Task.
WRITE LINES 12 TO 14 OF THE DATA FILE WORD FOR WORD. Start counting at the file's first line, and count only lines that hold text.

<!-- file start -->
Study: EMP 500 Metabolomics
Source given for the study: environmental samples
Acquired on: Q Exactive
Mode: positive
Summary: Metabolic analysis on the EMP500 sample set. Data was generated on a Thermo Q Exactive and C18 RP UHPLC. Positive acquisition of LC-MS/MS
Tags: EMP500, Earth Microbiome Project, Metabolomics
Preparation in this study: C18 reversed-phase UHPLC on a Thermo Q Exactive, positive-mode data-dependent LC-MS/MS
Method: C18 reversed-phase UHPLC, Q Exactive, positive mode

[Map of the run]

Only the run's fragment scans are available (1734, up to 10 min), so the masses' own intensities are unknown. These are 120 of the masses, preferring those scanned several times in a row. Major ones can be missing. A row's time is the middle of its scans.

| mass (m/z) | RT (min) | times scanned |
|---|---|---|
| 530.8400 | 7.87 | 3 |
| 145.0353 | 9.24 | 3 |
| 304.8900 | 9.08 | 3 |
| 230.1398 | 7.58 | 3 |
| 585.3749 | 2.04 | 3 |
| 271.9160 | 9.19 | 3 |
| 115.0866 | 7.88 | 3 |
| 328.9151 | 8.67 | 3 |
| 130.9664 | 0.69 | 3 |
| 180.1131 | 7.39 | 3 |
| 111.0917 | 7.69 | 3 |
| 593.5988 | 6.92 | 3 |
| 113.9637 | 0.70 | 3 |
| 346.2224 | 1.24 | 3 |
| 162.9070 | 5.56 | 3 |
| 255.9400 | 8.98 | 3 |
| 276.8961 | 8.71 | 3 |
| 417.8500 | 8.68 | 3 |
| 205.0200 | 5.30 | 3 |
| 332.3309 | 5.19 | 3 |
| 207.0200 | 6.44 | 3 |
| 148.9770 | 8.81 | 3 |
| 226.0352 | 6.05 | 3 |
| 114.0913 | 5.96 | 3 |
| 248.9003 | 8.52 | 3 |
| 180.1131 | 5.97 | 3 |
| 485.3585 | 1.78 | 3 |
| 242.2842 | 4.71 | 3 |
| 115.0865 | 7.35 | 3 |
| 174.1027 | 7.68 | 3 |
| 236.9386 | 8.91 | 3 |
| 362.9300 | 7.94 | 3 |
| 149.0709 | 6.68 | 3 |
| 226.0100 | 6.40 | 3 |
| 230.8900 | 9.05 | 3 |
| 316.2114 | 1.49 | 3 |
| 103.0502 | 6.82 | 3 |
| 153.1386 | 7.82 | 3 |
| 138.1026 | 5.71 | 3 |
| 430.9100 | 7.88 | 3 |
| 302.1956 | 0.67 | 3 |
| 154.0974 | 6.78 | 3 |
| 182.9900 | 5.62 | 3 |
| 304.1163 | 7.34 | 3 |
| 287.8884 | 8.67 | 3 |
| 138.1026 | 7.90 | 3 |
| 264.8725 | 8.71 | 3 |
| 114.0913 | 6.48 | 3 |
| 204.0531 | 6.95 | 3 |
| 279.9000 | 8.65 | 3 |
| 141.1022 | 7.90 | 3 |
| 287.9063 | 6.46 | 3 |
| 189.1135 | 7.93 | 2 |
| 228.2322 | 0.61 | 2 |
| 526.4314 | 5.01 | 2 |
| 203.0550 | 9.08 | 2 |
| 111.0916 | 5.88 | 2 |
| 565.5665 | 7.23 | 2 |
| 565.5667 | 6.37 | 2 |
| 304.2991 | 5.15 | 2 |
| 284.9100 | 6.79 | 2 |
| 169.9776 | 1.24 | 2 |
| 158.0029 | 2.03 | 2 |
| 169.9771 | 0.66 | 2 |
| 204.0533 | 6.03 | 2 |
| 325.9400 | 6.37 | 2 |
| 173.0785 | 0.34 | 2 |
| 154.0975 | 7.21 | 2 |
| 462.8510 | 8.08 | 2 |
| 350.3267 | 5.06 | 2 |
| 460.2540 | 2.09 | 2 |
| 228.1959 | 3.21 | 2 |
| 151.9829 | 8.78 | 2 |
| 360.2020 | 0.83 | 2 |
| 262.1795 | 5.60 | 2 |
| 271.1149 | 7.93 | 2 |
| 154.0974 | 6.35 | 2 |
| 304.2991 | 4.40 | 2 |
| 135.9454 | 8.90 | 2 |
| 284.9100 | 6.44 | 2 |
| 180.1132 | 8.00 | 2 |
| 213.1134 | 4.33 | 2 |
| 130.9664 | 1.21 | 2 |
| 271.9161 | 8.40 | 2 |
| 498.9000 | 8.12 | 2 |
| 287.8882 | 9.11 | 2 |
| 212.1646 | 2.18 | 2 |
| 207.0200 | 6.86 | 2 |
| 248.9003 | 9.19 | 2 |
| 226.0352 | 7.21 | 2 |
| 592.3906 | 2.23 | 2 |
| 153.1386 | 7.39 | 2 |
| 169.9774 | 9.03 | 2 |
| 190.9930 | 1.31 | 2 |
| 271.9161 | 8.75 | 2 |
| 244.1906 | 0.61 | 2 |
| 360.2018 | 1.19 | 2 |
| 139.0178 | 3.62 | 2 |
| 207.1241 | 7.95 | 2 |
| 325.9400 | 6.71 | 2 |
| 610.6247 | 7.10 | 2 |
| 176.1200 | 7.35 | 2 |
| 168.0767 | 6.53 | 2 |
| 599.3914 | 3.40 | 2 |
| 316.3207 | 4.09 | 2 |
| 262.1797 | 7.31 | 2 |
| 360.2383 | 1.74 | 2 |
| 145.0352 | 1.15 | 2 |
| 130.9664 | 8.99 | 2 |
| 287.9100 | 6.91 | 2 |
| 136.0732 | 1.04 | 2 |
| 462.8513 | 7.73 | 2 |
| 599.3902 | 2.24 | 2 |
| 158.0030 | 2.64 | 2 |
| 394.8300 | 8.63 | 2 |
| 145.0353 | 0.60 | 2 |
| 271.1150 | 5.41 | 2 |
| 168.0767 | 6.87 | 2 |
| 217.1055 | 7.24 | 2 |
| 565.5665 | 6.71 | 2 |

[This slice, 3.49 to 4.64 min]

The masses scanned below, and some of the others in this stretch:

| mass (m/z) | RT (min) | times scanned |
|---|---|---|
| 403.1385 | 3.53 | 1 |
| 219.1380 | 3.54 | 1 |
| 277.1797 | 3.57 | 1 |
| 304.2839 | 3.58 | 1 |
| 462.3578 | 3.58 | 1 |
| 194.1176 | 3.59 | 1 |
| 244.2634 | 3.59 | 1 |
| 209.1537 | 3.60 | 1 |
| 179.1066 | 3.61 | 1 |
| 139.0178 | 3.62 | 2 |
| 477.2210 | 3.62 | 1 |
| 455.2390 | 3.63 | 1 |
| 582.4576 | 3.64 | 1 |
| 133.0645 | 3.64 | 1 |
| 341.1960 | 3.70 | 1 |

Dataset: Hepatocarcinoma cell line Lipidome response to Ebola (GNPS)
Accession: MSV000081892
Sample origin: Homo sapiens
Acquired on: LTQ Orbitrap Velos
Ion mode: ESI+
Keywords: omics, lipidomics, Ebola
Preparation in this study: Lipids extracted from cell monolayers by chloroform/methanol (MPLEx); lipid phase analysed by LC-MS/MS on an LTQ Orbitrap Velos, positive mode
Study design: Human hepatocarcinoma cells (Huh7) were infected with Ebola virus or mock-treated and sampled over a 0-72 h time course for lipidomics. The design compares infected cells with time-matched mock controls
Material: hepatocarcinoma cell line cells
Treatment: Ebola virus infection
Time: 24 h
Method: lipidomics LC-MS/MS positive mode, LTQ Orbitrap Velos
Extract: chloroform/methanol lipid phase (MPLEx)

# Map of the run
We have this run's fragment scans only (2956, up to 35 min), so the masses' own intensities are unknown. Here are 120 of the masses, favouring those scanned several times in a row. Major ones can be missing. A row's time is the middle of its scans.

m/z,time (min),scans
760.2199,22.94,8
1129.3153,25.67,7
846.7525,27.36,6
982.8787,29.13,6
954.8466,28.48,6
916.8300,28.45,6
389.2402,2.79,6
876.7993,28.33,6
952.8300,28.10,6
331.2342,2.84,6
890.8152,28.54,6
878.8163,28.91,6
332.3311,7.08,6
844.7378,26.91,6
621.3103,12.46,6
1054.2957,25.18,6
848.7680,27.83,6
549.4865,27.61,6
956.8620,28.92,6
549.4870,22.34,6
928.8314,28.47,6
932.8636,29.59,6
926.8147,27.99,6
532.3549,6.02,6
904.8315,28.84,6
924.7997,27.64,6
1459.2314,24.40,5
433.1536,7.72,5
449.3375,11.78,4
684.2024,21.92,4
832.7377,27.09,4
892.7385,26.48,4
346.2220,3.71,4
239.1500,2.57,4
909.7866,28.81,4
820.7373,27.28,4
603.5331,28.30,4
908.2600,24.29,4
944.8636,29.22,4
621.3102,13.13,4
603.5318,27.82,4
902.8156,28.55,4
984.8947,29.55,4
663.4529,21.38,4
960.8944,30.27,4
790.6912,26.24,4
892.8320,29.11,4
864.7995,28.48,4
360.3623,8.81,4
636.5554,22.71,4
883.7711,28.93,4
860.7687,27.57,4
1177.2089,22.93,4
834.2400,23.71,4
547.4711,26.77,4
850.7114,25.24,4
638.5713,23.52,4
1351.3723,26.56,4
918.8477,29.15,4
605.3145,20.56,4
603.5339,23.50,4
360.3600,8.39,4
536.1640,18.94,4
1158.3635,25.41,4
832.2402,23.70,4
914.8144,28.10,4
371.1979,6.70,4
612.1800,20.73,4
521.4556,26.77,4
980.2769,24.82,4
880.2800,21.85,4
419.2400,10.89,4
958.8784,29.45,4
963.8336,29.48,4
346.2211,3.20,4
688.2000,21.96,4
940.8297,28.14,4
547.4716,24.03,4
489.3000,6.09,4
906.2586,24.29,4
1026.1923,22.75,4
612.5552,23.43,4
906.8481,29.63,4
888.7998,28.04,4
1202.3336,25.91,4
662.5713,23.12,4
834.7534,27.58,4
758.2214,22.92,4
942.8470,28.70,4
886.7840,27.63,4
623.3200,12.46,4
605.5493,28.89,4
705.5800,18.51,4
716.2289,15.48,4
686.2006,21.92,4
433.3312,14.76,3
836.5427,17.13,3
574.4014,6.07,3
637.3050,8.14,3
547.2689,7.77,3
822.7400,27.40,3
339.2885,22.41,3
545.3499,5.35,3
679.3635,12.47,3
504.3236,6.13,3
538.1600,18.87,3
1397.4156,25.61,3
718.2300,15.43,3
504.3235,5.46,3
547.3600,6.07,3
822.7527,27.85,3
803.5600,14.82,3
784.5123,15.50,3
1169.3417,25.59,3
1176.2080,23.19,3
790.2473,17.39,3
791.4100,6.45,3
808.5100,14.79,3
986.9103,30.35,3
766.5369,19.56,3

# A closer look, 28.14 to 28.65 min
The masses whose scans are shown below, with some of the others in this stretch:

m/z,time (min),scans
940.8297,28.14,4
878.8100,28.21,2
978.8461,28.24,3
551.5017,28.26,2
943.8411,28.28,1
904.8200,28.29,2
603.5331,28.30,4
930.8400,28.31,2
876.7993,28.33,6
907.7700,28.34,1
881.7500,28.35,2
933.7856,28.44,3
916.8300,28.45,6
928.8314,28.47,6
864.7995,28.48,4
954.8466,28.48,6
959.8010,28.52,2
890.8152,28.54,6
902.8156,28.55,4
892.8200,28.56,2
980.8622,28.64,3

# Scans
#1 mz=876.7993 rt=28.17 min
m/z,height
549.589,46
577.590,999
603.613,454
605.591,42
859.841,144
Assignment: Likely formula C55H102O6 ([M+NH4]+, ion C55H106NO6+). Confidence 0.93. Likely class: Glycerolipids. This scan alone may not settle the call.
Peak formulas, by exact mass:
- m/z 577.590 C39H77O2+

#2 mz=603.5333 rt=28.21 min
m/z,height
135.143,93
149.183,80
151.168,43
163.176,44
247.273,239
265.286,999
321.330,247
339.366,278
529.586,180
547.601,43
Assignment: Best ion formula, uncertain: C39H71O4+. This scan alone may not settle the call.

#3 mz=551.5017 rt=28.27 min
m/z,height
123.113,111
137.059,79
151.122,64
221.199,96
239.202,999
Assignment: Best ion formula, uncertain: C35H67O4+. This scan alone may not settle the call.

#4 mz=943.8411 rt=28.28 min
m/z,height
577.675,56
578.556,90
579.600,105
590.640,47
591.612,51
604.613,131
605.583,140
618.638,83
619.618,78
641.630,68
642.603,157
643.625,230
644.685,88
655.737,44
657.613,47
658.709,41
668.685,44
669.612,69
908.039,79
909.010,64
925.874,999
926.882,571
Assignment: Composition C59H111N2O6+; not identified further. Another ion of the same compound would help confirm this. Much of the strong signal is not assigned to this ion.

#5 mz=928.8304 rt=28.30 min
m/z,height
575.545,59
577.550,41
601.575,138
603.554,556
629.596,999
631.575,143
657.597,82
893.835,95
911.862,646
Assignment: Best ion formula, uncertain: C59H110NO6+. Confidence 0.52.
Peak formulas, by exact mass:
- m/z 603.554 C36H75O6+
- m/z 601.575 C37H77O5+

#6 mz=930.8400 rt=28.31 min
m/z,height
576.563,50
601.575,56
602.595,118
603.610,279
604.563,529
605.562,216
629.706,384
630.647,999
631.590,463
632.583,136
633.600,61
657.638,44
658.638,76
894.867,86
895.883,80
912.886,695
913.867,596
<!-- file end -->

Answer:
|---|---|---|
| 530.8400 | 7.87 | 3 |
| 145.0353 | 9.24 | 3 |